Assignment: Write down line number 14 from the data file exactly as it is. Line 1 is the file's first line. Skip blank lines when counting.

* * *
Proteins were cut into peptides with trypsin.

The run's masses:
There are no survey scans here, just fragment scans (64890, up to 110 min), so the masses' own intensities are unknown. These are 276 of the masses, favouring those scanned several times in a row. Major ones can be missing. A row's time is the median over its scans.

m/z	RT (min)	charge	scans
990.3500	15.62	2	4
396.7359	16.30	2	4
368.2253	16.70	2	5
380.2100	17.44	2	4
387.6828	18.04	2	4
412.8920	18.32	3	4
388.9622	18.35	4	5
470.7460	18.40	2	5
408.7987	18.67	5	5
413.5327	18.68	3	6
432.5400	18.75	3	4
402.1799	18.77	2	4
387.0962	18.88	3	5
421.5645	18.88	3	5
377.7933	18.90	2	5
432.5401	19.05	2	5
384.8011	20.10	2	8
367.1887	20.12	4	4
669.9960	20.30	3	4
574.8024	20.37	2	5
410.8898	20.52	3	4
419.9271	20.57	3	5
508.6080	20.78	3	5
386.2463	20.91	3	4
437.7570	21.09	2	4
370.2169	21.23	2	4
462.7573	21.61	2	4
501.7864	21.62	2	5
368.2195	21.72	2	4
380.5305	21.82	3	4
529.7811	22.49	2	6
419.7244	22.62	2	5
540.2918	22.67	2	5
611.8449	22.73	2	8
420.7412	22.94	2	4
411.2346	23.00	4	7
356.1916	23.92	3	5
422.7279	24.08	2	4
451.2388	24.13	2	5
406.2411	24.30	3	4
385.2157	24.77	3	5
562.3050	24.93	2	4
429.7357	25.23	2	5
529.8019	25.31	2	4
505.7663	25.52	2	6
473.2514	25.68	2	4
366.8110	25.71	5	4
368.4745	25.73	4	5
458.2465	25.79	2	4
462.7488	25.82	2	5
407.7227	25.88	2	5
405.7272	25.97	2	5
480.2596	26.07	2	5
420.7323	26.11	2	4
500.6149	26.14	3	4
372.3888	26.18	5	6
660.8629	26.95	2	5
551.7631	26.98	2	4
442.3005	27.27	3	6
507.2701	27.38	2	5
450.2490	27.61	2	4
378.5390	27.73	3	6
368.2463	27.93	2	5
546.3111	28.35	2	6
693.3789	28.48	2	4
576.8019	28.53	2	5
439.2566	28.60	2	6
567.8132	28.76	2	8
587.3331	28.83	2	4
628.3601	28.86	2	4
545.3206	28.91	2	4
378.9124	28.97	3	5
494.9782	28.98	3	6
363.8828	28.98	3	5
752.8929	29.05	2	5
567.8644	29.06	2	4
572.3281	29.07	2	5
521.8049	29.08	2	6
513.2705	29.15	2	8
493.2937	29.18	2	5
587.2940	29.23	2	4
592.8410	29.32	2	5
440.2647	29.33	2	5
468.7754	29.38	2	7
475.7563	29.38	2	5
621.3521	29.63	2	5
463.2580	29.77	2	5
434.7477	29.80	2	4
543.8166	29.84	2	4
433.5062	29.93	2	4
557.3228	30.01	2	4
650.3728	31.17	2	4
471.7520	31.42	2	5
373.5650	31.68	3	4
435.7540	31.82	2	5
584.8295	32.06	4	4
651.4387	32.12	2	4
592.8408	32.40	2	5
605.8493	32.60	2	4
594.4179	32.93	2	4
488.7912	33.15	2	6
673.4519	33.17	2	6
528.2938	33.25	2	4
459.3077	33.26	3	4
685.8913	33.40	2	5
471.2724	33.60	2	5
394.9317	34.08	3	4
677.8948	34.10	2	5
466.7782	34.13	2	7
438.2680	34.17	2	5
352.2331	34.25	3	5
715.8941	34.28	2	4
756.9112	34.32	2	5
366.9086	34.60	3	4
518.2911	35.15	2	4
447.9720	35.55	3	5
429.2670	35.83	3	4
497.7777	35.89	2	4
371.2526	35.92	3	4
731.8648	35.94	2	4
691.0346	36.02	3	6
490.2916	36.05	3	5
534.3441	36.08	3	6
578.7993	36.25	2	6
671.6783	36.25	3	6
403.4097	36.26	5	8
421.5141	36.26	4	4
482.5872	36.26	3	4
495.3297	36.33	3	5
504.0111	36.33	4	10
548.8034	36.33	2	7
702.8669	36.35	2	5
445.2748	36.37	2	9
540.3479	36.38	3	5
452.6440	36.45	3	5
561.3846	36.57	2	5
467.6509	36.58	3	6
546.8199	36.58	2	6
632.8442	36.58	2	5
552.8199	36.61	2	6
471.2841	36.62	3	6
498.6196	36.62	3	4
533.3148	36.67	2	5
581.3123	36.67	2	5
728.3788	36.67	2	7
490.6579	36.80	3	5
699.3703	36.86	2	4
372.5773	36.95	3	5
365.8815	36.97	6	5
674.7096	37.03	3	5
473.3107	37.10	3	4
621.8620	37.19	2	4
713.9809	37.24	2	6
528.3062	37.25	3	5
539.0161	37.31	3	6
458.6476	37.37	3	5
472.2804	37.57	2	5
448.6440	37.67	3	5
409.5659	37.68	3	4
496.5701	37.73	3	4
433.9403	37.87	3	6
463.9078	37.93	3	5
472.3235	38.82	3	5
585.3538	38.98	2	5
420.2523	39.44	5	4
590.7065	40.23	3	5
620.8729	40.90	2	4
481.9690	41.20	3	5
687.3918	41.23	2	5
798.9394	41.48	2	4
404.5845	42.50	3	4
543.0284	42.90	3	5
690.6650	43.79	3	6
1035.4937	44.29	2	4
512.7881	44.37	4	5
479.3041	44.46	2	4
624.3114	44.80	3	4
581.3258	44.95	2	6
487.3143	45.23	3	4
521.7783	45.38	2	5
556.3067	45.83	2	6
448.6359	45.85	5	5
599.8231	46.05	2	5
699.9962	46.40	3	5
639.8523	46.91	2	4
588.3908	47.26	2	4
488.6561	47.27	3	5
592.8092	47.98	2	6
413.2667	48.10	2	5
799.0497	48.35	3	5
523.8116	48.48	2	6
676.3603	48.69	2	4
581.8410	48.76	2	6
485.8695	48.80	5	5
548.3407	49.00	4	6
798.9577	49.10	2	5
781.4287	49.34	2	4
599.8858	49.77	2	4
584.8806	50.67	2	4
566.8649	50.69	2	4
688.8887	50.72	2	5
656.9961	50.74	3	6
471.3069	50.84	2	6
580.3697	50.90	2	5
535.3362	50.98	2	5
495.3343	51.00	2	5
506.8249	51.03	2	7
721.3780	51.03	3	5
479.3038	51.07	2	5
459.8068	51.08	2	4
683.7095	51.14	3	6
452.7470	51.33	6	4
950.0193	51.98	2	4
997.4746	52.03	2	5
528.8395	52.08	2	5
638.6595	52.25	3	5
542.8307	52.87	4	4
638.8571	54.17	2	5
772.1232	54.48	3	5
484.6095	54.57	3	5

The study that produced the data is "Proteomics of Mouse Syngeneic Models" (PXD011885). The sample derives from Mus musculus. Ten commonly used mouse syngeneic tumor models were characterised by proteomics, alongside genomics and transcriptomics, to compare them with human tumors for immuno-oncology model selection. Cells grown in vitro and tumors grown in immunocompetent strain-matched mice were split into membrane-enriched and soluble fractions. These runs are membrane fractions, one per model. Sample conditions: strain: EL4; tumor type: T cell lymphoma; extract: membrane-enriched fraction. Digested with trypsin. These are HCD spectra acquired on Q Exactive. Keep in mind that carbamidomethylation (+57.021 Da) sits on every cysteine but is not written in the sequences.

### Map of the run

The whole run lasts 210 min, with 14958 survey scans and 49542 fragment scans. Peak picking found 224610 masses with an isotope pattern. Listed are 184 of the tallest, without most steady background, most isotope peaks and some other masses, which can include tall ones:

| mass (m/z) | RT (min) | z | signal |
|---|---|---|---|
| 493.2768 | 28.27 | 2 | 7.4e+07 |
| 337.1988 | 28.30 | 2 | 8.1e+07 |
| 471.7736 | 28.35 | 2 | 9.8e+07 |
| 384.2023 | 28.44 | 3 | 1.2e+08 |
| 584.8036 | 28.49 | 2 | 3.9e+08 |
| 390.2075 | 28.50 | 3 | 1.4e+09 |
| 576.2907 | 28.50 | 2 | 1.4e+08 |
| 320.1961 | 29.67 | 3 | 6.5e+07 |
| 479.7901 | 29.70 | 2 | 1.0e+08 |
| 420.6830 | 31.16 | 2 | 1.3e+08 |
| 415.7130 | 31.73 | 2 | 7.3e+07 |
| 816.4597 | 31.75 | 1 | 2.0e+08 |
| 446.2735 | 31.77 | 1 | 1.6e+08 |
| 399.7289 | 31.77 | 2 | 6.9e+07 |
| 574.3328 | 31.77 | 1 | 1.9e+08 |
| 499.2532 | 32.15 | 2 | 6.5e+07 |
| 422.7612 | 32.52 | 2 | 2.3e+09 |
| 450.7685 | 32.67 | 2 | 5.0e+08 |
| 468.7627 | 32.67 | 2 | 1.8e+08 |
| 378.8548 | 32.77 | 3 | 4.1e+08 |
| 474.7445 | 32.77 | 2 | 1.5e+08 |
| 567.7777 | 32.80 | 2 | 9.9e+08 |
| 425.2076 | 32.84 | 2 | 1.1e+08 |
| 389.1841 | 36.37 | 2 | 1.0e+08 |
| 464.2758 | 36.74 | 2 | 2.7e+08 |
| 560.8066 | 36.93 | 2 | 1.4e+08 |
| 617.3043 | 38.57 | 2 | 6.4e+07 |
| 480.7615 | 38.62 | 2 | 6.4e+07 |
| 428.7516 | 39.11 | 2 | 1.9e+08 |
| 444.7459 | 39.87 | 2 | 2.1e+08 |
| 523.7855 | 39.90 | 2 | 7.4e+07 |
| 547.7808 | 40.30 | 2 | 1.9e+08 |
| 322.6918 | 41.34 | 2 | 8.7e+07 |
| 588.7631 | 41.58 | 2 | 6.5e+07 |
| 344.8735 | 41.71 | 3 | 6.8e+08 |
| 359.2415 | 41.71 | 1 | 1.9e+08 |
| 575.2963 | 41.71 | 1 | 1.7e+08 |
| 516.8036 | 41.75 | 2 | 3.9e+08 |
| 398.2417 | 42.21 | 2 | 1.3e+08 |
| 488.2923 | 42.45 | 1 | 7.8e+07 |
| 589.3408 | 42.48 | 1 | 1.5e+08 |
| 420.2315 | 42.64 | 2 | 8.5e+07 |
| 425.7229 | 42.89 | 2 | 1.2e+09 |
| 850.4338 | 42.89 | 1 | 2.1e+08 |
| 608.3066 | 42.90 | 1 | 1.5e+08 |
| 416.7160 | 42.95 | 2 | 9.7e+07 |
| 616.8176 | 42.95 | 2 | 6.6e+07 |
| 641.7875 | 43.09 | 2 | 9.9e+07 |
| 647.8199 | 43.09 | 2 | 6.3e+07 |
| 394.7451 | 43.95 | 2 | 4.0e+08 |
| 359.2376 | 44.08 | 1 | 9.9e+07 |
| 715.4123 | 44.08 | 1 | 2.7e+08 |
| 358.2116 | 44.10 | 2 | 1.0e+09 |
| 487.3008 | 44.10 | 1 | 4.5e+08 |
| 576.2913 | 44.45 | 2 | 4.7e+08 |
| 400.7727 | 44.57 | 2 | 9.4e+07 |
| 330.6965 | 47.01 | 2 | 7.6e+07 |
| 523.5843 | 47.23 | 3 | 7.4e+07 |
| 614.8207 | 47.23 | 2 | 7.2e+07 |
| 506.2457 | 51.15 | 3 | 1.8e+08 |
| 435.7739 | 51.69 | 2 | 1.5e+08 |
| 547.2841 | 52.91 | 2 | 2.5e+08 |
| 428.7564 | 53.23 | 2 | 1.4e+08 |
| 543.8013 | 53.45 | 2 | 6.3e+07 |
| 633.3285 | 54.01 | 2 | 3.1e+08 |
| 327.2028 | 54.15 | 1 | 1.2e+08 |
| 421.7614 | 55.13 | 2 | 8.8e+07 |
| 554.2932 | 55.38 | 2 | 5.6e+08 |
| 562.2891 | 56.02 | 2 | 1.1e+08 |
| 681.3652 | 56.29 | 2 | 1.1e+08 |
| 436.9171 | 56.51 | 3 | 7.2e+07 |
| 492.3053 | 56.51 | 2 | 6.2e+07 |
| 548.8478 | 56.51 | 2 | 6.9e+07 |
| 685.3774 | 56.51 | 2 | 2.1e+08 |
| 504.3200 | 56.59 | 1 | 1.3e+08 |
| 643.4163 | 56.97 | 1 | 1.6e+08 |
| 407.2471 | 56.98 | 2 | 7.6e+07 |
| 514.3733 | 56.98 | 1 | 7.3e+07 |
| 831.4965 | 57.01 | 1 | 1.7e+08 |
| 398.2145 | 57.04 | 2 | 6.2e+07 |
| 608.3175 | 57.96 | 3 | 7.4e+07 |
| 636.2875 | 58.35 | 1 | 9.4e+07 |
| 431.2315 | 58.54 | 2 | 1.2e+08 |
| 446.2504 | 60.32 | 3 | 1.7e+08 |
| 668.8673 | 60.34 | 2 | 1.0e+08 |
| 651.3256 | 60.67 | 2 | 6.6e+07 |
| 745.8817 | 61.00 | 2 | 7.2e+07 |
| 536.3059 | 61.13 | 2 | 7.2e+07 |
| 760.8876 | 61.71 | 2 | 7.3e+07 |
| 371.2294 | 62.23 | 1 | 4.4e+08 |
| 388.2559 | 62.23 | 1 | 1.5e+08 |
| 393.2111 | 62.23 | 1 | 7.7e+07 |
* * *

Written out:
413.5327	18.68	3	6